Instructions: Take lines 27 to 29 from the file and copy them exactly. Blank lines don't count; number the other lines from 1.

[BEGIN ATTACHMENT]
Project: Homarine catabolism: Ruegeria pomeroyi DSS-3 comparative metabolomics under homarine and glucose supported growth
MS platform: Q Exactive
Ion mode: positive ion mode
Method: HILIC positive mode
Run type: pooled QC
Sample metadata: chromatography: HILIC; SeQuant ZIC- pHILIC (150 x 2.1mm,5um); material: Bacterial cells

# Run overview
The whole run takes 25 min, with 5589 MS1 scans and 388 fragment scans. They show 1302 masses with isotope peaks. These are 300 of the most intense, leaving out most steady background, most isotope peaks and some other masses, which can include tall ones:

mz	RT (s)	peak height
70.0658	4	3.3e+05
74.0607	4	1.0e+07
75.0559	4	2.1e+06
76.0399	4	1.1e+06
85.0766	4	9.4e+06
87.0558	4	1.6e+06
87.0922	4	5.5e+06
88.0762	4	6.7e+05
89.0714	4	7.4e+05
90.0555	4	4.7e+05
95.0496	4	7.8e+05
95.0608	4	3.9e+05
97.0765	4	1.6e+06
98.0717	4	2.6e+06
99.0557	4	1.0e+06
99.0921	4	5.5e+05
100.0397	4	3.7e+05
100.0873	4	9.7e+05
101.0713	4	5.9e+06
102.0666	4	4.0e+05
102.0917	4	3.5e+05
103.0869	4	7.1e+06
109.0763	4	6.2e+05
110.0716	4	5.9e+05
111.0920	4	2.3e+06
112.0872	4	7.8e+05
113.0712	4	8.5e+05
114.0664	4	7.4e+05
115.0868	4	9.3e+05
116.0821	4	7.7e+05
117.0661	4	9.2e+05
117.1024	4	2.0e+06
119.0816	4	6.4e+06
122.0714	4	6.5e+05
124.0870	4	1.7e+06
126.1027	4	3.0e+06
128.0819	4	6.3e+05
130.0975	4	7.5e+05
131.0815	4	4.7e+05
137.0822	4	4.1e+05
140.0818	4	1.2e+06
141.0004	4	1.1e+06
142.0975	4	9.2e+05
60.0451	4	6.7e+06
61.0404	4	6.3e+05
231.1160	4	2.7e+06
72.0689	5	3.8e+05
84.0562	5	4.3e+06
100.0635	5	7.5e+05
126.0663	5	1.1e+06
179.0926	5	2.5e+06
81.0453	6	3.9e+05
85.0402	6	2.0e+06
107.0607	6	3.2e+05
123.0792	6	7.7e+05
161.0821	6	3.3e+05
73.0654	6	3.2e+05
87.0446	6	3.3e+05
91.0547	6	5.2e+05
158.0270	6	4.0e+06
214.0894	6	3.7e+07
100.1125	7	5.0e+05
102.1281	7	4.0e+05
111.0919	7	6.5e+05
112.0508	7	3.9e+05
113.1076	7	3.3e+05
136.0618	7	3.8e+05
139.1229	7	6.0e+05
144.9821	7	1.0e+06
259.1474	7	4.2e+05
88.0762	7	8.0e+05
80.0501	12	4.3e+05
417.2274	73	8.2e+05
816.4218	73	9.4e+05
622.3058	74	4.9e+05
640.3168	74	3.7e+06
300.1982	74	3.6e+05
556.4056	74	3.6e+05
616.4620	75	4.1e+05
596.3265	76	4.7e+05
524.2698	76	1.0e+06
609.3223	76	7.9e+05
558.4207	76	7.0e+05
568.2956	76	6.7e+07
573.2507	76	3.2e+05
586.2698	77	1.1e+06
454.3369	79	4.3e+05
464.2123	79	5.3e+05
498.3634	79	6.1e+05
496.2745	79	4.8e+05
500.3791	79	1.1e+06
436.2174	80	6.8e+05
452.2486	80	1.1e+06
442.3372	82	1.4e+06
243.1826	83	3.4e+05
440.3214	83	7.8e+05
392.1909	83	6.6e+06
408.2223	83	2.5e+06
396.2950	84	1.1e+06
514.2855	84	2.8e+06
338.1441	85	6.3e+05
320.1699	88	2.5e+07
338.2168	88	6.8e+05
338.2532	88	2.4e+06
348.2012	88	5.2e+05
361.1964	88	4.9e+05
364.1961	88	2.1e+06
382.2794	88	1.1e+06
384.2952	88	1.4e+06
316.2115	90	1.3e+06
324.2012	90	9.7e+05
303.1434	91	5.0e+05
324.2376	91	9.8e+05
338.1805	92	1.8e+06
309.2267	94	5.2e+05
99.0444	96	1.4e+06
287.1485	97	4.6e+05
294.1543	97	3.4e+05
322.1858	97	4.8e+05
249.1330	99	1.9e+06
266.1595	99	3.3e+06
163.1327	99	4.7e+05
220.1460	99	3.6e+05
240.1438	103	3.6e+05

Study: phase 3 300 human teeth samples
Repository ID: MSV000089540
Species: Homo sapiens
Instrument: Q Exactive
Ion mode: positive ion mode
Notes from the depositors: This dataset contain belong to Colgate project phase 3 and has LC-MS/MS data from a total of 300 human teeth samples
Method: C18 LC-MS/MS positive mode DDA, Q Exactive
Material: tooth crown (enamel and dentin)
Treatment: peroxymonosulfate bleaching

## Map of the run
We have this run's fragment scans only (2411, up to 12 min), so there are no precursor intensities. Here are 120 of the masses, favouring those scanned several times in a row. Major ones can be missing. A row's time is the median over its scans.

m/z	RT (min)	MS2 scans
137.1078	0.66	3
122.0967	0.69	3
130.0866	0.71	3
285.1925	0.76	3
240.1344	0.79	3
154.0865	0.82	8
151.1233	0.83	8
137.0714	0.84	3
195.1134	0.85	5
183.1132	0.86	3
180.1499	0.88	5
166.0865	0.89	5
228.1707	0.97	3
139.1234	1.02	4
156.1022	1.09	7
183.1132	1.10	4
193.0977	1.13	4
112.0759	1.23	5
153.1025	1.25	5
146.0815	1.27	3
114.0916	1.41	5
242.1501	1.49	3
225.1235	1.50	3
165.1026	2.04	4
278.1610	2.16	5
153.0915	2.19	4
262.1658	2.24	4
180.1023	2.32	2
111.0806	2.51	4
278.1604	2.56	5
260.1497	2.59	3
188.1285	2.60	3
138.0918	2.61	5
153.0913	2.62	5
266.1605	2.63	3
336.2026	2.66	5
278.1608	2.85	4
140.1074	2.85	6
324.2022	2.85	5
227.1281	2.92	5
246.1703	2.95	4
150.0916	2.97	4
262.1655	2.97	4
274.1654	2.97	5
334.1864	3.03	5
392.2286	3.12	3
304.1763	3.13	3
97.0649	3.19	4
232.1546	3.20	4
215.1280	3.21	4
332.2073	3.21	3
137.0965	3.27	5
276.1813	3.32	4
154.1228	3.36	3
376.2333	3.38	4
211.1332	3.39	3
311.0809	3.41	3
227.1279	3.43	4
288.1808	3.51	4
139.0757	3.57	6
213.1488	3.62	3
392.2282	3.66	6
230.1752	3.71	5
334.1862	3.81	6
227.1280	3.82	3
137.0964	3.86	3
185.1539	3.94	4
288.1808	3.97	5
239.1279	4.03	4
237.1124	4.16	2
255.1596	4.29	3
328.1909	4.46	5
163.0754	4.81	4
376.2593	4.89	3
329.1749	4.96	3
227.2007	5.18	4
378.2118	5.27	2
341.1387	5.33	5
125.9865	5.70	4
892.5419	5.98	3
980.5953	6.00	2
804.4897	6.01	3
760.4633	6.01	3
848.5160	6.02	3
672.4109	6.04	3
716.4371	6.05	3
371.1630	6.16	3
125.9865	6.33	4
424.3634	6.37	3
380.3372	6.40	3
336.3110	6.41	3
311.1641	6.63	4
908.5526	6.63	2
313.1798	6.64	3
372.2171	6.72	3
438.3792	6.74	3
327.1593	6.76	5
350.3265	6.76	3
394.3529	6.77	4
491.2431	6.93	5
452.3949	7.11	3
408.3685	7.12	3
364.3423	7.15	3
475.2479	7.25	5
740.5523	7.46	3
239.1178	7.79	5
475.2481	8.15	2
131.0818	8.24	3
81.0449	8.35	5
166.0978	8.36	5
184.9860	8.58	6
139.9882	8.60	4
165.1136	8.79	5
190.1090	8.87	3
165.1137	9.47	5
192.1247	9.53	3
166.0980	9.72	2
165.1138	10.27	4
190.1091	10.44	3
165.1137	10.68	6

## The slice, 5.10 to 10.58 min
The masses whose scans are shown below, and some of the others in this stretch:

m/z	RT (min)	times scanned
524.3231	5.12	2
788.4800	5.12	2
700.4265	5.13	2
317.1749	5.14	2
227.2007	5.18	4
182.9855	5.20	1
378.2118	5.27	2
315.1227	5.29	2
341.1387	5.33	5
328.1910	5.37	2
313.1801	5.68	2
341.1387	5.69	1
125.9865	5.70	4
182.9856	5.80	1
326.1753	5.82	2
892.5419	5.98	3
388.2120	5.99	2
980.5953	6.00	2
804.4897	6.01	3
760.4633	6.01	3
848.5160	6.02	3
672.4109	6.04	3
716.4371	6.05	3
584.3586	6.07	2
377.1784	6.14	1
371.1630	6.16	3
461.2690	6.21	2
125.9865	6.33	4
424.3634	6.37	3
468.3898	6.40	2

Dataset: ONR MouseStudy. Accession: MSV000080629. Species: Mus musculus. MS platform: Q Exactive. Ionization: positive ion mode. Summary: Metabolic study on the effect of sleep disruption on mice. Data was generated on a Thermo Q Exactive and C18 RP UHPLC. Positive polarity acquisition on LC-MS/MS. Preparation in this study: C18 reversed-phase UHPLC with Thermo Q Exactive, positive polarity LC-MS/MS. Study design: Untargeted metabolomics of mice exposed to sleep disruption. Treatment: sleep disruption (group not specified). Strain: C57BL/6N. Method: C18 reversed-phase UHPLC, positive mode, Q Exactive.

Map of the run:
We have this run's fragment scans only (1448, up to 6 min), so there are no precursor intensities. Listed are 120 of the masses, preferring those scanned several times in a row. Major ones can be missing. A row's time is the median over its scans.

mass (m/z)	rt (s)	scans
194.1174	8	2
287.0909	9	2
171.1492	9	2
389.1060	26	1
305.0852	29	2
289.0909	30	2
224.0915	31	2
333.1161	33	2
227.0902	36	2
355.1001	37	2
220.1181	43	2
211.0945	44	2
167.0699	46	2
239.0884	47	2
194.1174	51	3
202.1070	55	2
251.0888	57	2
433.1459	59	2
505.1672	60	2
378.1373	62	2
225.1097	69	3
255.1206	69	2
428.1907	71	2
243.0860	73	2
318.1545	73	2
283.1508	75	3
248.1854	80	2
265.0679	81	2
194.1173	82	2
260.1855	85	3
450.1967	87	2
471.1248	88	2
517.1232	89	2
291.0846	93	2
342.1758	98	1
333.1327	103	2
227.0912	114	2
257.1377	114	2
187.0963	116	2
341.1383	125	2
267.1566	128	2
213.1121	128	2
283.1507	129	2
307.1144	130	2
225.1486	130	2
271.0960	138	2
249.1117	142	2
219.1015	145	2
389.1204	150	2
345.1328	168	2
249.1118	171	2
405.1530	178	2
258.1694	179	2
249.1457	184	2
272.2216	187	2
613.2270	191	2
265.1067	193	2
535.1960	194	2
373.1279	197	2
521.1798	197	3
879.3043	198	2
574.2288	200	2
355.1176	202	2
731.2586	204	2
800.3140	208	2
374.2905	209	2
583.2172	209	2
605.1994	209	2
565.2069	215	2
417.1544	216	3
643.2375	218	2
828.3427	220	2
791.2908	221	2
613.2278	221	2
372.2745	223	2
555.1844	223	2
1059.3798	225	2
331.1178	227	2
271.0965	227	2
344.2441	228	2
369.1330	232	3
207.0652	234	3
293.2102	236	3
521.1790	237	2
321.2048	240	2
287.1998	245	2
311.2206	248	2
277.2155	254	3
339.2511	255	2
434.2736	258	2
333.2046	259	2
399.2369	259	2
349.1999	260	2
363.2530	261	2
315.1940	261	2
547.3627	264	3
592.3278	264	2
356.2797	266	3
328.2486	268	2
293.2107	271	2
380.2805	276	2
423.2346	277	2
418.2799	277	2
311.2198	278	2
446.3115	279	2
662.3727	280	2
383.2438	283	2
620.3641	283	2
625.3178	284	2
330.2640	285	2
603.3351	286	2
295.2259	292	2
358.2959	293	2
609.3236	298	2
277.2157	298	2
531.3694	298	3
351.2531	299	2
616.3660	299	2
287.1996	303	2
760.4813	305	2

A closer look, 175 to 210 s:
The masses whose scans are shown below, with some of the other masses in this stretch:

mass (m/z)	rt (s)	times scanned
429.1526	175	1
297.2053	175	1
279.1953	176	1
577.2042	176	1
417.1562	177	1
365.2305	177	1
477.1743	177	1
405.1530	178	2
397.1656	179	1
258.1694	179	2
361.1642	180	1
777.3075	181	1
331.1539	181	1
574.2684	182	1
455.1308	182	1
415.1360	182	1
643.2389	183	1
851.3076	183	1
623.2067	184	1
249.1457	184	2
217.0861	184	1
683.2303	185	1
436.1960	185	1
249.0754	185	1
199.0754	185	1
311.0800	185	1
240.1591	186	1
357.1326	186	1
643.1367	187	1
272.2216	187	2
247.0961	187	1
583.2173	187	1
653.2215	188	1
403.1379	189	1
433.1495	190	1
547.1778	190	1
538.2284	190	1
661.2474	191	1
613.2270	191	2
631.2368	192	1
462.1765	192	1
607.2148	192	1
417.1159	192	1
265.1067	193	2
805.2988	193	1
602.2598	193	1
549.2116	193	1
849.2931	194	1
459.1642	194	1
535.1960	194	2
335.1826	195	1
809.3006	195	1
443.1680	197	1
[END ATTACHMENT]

100.0873	4	9.7e+05
101.0713	4	5.9e+06
102.0666	4	4.0e+05